In light of the massacre in Orlando, now being called the deadliest shooting in U.S. history and being investigated for ties to ISIS, there are new questions regarding nightclub security across the nation.
Locally, Tulsa police are beefing up patrols and club owners say they'll be taking another look at their security measures.
A vigil was held in Tulsa on Sunday to remember the Florida victims – more than 50 killed and nearly 60 injured at last report.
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Members of the LGBT community say the shooting may have happened in Orlando, but it could have happened anywhere – so they are standing together.
So many lives gone.
It's a story that plays out over and over.
And the sadness sticks.
"It's gut wrenching to wake up look at your phone and the first story you see on Facebook is there is another act of gun violence, and this time it's toward the LGBT community,” Rev. Geoffrey Brewster said.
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Reports say the gunman walked inside the Pulse nightclub and opened fire.
Tulsa club Area 18 owners Shannon Mendenhall and Laura Luster say you can't prepare for that kind of violence.
"You really just have to find out more details on the situation to see if there was anything they could have done differently,” Mendenhall said.
For many people in the LGBT community, bars like Area 18 are safe places where people accept you for who you are.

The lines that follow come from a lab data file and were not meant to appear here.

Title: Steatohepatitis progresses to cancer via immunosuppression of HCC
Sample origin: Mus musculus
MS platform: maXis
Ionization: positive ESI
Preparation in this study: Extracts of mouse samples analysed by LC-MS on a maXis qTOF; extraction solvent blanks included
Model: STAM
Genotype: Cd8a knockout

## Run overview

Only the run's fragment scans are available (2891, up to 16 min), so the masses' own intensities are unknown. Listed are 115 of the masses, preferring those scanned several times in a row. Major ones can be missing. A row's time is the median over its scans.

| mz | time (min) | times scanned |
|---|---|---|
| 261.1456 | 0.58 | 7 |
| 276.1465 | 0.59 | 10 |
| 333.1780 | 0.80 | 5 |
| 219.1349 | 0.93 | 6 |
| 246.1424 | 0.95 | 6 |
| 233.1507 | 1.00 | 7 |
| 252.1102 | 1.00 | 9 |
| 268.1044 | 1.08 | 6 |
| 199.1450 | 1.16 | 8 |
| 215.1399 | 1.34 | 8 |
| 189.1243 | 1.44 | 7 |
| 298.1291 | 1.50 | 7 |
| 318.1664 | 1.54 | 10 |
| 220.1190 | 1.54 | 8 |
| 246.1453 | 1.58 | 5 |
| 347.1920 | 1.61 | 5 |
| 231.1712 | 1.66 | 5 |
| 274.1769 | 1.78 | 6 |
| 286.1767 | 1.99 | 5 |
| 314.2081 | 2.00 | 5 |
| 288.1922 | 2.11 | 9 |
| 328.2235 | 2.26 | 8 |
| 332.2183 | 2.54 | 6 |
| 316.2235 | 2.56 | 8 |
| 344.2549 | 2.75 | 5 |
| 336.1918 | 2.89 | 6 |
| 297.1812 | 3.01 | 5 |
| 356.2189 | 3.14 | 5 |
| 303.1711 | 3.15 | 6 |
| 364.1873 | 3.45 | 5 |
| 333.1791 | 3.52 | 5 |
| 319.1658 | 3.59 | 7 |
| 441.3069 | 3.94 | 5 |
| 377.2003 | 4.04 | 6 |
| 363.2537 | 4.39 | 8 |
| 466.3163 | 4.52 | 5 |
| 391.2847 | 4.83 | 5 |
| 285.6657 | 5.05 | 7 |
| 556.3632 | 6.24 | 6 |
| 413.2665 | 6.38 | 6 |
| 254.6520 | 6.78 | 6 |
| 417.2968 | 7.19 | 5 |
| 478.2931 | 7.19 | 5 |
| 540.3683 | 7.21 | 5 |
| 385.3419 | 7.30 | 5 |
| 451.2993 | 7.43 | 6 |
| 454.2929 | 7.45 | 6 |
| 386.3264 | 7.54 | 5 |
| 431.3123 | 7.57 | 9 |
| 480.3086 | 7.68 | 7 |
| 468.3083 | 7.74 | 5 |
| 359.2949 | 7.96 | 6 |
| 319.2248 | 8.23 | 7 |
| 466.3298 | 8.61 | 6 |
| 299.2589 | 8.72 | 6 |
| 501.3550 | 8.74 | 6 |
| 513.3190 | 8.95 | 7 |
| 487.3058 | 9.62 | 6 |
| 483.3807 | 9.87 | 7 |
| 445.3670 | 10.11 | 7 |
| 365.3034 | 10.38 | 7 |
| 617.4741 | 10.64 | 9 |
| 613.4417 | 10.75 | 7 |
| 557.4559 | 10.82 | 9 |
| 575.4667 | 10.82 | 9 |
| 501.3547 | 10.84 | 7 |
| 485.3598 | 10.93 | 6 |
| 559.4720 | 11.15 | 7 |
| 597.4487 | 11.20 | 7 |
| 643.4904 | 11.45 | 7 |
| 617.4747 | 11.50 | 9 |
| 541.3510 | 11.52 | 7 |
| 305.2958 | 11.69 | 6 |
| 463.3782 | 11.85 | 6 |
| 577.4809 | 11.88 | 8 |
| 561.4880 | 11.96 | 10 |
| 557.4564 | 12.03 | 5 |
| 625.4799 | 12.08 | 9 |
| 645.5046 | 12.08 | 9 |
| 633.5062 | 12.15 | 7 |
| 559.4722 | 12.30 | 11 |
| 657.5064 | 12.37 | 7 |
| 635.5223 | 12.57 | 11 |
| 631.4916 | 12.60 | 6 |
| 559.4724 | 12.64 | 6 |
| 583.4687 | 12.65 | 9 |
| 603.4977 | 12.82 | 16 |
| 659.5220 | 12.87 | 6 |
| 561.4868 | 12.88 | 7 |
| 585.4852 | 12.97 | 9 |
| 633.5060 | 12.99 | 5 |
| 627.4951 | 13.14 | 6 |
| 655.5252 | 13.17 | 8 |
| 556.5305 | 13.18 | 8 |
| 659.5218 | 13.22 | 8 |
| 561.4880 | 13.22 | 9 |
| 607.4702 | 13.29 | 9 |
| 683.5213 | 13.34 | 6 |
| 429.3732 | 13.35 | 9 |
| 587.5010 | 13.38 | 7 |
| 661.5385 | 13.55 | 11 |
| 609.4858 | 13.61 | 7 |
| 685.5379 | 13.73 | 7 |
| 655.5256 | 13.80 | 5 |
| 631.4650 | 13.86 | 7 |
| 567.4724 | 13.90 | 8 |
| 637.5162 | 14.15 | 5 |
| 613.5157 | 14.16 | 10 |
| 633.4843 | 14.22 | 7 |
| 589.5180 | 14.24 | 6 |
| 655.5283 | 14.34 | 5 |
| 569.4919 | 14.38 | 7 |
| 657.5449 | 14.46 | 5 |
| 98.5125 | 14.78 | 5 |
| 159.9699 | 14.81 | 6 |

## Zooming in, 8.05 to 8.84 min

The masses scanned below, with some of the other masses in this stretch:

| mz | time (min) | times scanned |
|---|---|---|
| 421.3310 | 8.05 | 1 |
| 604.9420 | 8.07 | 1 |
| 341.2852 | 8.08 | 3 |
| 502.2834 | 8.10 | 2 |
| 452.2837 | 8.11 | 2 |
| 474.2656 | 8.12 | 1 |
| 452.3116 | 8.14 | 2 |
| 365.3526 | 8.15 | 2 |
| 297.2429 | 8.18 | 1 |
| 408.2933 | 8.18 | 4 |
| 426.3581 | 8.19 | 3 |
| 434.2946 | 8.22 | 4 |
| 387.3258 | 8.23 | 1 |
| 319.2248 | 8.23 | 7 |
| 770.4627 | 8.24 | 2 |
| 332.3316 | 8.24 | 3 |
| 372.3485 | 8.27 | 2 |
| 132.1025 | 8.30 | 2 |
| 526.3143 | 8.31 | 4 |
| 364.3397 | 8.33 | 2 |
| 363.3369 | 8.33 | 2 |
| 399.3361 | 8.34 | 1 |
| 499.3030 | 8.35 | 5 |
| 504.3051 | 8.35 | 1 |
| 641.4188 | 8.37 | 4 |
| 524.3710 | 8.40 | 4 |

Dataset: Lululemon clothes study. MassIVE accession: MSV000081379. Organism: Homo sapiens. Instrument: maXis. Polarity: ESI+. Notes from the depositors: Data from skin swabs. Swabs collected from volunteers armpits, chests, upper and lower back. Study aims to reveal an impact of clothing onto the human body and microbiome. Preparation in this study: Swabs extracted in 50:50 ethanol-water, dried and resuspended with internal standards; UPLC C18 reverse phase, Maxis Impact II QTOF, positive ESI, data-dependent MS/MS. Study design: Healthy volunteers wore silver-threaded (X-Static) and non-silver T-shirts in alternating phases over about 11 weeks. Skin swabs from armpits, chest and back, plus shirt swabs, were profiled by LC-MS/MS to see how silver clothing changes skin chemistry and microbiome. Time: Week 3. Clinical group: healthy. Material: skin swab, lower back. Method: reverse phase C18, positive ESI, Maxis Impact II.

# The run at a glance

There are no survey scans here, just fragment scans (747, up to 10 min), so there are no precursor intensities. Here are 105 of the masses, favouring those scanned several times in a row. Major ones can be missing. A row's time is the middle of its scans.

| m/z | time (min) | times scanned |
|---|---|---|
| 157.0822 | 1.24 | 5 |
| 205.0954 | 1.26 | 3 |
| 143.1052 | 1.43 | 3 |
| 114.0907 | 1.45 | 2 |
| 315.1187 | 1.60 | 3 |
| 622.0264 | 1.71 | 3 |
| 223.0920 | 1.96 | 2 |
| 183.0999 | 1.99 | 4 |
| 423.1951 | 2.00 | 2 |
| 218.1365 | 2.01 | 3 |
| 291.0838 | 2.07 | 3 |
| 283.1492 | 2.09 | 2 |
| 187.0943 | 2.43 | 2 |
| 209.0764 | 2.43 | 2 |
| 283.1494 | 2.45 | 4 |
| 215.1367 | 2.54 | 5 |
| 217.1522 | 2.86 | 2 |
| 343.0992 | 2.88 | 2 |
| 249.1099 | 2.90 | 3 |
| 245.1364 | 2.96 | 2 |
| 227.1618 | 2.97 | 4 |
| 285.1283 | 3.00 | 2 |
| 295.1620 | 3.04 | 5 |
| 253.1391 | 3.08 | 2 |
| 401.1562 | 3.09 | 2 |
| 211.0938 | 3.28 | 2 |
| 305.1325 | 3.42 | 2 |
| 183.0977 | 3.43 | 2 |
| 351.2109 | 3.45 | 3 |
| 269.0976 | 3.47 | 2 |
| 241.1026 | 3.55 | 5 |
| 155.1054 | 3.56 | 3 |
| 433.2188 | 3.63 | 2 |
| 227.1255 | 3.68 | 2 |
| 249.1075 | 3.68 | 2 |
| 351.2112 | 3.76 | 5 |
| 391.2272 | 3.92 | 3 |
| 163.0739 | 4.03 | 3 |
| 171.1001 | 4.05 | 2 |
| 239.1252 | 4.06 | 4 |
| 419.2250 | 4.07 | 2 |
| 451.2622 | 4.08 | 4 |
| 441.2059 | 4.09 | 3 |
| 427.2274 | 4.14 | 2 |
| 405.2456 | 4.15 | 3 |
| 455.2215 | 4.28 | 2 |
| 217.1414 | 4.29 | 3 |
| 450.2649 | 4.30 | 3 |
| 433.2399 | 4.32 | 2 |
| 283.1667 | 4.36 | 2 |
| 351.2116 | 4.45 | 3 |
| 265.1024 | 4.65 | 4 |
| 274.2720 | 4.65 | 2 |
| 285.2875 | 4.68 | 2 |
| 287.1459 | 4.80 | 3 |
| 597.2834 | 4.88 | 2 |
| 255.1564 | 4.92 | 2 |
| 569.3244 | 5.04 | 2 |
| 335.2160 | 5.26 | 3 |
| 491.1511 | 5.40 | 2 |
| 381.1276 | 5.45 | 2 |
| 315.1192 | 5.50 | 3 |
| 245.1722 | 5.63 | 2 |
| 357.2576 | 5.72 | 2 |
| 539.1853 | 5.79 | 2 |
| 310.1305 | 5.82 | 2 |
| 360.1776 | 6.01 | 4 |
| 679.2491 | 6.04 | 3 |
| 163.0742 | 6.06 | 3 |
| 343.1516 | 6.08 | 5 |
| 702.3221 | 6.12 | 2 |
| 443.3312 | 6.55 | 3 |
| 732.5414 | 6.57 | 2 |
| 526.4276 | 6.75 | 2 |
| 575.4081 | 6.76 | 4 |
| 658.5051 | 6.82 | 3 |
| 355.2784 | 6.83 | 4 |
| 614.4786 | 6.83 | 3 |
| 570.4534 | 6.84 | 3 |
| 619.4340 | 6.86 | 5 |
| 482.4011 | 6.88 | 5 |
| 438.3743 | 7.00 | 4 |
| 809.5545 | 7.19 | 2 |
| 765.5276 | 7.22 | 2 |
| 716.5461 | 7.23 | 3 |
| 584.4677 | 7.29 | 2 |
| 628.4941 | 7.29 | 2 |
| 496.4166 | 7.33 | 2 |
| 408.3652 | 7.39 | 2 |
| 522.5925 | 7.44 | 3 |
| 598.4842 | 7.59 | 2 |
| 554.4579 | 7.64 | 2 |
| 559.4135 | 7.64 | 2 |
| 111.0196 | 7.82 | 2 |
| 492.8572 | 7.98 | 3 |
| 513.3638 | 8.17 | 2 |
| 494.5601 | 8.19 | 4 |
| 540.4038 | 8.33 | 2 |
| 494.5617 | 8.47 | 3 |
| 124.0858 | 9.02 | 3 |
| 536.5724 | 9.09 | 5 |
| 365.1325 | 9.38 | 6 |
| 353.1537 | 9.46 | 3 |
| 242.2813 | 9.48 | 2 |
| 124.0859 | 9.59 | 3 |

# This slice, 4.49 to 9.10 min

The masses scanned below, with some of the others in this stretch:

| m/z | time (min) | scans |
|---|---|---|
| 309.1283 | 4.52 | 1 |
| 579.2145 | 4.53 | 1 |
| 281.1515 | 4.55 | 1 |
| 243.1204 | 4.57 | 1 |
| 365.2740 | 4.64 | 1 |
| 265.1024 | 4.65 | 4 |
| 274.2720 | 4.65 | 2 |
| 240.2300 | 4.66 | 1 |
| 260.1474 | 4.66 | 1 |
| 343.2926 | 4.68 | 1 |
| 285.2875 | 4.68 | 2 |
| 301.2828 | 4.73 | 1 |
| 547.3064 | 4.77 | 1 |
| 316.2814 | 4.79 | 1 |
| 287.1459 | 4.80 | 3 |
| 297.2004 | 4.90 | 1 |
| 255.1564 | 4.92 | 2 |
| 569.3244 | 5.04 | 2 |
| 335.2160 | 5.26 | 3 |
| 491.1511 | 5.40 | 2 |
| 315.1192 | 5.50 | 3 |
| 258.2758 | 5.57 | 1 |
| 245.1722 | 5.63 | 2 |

These tragic events put the possibility of danger into perspective.
"I think that's one of the first things you think about when you hear there's been a shooting at a club, and it really heightens your level of responsibility,” Luster said. “You realize how strong your obligation is."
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Right now, there are bouncers at the club and people who keep an eye out for problems, but there could be more security measures soon.
“It's definitely making me think maybe we need to add an armed guy here or in the parking lot or outside to just for our patrons’ safety,” Mendenhall said. “I think that's something we may be adding here."
While America continues to mourn the latest tragedy, advocates say this:
"There's never a time when gunning down somebody for who they are and who they love is OK,” Brewster said.
The ONE Gas building lit up in rainbow colors on Sunday night in a show of support as the vigil was underway in the Brady District.
Tulsa police say there are no known threats right now, but if you see or hear of anything suspicious, call police.